Poagao's Journal

The Adventures of the Worst Student in the Pushhands Class

May 03 2009

5/3 at the park

The usual crowd at the park this morning. Little Qin was chatting with Teacher X, while Mr. V and Little Mountain Pig practiced with some guys from other groups. I warmed up with the empty-handed form before practicing with Little Qin. I told him about the photos I took a couple of weeks ago, and we talked about just what was going on there. He told me that there are many things going on that are no immediately apparent to the outside eye. “When he exerted force, I internalized it and jumped back,” he said, adding that Master Song and Master Yu, our “fore-teachers” as it were, did similar things when practicing with students. He related a story about when a well-known martial artist was going around challenging people. Eventually he challenged Little Qin, and they had an exchange where the guy pushed Little Qin away in an apparent “victory”. But such were the subtleties of the exchange that both the martial artist knew what had really happened, and the guy told Little Qin “You’ve got class.” After that he stopped going around challenging people.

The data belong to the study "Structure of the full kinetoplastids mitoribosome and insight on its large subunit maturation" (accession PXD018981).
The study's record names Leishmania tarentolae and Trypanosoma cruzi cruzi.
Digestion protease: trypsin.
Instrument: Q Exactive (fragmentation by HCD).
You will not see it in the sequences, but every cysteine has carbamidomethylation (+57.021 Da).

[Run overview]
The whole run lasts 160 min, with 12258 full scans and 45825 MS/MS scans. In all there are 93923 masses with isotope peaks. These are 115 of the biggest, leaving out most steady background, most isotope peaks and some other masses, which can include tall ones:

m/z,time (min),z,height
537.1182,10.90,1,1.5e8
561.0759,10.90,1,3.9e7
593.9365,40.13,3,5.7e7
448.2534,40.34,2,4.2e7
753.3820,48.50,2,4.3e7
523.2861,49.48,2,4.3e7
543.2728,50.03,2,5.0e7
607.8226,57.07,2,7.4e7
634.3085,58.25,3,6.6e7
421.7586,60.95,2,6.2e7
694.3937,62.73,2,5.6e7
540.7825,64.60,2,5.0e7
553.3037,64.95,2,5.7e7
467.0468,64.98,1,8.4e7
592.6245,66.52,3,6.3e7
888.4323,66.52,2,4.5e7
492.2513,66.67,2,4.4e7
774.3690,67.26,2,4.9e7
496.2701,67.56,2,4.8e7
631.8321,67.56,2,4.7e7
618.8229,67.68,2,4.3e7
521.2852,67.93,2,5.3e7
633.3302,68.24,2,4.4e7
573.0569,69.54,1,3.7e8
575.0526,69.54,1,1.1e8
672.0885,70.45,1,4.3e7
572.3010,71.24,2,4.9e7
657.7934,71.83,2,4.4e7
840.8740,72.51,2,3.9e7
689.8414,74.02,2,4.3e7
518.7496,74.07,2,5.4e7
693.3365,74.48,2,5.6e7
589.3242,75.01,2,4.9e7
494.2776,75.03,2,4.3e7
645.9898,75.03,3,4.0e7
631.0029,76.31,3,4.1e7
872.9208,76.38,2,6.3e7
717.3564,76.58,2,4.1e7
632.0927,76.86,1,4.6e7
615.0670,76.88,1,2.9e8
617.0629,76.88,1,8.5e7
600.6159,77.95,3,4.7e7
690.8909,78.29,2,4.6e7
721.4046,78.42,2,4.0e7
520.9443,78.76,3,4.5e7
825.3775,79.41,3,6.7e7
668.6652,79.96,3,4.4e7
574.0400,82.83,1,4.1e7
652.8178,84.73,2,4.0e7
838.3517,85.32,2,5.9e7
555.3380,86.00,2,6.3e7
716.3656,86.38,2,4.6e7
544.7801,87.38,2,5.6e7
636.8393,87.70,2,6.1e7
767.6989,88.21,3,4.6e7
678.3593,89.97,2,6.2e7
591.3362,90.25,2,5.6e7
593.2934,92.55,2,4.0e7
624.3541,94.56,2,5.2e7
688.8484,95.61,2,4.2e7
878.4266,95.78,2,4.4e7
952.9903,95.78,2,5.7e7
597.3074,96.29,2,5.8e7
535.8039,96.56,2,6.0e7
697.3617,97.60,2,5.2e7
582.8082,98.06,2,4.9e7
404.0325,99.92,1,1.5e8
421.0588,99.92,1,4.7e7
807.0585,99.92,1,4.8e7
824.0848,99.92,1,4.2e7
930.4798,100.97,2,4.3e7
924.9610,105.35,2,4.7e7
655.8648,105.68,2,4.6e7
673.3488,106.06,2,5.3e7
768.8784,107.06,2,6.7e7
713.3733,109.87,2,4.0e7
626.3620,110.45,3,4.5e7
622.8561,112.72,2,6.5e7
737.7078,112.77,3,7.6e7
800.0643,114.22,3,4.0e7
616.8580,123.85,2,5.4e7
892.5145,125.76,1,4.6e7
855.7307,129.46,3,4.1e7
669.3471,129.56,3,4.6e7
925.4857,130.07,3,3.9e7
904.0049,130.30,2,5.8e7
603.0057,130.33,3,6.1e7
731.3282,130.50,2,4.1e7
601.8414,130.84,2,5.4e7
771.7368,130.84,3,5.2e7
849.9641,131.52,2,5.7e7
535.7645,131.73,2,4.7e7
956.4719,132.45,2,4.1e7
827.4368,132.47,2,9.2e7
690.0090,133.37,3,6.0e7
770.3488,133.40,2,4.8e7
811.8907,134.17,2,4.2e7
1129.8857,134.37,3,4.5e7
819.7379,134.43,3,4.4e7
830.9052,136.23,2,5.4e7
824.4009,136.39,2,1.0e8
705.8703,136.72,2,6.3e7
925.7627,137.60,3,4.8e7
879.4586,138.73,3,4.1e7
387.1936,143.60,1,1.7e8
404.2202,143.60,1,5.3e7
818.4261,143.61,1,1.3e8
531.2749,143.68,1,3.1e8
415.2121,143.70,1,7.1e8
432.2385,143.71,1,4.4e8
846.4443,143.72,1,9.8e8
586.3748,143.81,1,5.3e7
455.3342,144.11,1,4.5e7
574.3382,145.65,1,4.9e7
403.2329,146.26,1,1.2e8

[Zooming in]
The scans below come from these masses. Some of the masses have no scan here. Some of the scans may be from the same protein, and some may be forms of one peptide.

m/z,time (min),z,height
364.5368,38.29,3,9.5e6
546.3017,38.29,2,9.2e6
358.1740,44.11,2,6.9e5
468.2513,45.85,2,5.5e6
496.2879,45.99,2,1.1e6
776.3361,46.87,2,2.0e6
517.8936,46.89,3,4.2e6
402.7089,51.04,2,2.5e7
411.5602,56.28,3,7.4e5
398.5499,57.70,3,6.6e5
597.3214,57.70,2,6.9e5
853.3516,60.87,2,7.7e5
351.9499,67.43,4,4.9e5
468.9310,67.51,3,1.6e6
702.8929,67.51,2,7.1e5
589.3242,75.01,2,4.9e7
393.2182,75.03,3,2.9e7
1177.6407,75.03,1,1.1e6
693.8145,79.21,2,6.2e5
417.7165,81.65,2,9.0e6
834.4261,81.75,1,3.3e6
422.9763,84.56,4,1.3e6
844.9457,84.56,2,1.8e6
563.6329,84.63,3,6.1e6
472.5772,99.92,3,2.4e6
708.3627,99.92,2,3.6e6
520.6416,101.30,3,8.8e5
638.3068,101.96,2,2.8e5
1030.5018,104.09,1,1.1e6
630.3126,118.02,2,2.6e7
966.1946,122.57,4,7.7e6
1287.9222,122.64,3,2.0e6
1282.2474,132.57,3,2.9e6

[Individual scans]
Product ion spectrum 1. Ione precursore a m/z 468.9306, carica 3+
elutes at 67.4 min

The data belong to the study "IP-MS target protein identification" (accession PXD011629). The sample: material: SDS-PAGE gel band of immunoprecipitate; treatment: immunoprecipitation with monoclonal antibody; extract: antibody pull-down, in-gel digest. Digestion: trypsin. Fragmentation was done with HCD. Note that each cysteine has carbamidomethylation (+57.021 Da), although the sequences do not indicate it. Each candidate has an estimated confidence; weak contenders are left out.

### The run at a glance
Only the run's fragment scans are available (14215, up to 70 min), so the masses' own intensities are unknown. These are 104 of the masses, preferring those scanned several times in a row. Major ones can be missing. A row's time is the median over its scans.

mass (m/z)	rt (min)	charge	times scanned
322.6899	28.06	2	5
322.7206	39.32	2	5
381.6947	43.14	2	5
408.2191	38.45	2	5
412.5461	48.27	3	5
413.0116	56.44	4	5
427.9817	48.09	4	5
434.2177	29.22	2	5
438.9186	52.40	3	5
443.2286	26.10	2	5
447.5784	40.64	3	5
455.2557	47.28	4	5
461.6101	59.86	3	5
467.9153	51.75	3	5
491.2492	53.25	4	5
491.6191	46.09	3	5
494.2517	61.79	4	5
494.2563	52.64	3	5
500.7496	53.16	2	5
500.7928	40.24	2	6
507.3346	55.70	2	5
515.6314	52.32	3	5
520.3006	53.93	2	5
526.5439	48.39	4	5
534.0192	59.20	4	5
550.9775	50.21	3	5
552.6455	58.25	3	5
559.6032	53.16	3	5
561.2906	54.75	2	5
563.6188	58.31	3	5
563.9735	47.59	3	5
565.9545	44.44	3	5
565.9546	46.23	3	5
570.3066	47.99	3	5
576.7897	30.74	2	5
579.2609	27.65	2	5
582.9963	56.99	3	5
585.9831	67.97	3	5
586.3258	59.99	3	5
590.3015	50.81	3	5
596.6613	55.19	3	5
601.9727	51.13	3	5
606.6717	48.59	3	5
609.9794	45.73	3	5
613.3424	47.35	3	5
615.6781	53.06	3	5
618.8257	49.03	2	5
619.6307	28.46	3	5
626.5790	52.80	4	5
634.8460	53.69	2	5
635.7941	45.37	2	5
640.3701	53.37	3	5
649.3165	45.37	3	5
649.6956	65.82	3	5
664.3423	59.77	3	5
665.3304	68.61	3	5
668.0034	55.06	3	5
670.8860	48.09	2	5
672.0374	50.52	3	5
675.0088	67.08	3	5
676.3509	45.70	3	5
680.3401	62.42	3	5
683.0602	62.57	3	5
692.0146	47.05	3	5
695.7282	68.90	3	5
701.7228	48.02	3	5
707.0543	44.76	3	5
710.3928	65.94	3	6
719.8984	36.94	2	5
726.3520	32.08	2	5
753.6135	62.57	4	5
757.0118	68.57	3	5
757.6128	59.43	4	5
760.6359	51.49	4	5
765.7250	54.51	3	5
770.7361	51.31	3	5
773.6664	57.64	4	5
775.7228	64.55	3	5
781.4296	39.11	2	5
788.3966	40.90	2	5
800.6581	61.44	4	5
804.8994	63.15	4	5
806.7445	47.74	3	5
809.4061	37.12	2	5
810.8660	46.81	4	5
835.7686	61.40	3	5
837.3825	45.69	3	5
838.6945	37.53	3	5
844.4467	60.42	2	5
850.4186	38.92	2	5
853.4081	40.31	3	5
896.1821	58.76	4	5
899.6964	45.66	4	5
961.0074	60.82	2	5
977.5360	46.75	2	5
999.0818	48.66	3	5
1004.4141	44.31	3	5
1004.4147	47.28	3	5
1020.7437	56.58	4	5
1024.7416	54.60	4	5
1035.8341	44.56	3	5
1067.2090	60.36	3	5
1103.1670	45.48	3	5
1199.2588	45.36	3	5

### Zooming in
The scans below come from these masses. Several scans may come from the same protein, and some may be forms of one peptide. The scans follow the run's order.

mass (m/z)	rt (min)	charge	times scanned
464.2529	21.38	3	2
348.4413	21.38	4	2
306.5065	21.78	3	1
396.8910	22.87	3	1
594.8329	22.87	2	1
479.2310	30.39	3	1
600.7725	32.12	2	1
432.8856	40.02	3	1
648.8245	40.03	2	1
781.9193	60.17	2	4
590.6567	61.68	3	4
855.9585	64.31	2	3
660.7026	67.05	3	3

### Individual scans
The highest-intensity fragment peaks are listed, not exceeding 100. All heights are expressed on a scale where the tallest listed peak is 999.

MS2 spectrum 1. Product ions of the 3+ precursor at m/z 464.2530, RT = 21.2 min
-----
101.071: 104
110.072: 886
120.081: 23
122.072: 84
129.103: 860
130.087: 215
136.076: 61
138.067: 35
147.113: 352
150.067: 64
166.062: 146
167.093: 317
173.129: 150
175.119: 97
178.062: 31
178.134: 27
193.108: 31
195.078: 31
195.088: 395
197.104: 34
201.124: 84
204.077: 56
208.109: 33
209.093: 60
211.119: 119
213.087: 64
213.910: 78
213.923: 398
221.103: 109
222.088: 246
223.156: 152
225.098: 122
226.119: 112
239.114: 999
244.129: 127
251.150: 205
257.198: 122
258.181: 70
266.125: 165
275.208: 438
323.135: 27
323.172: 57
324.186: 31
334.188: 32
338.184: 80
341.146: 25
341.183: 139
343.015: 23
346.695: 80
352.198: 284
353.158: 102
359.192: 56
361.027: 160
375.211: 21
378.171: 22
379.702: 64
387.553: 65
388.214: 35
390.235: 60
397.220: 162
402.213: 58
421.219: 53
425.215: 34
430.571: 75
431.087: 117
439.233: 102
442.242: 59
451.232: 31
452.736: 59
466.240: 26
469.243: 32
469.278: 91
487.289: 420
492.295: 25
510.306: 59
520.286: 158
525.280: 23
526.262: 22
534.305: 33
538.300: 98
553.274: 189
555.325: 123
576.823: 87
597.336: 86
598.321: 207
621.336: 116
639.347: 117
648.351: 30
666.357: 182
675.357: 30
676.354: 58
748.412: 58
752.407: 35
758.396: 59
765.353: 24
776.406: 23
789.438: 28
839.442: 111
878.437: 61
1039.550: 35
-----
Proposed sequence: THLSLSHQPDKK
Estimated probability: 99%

We worked on the concept of “attraction”, i.e. pulling your opponent off balance with a combination of subtle moves and will/intent. “Most practitioners can use their palms like suction cups,” Little Qin said. “If you’re really good, you can do it with any part of your body, creating a well into which your opponent’s energy falls.”

“Or like air into a vacuum,” I said.

“Yeah. Use the contours of your opponent’s body,” he said. “Now grab my shoulder blade and pull me around.” But, try as I might, I couldn’t find Little Qin’s shoulder blade. I did manage to pull him around a few times, despite the roundness of his back.

Teacher X suggested that I practice with someone outside our group, and introduced me to an older fellow wearing dark blue. Practicing tuishou with him was like pushing wet noodles. Very animated wet noodles. He was pretty good, and polite enough to keep it mellow.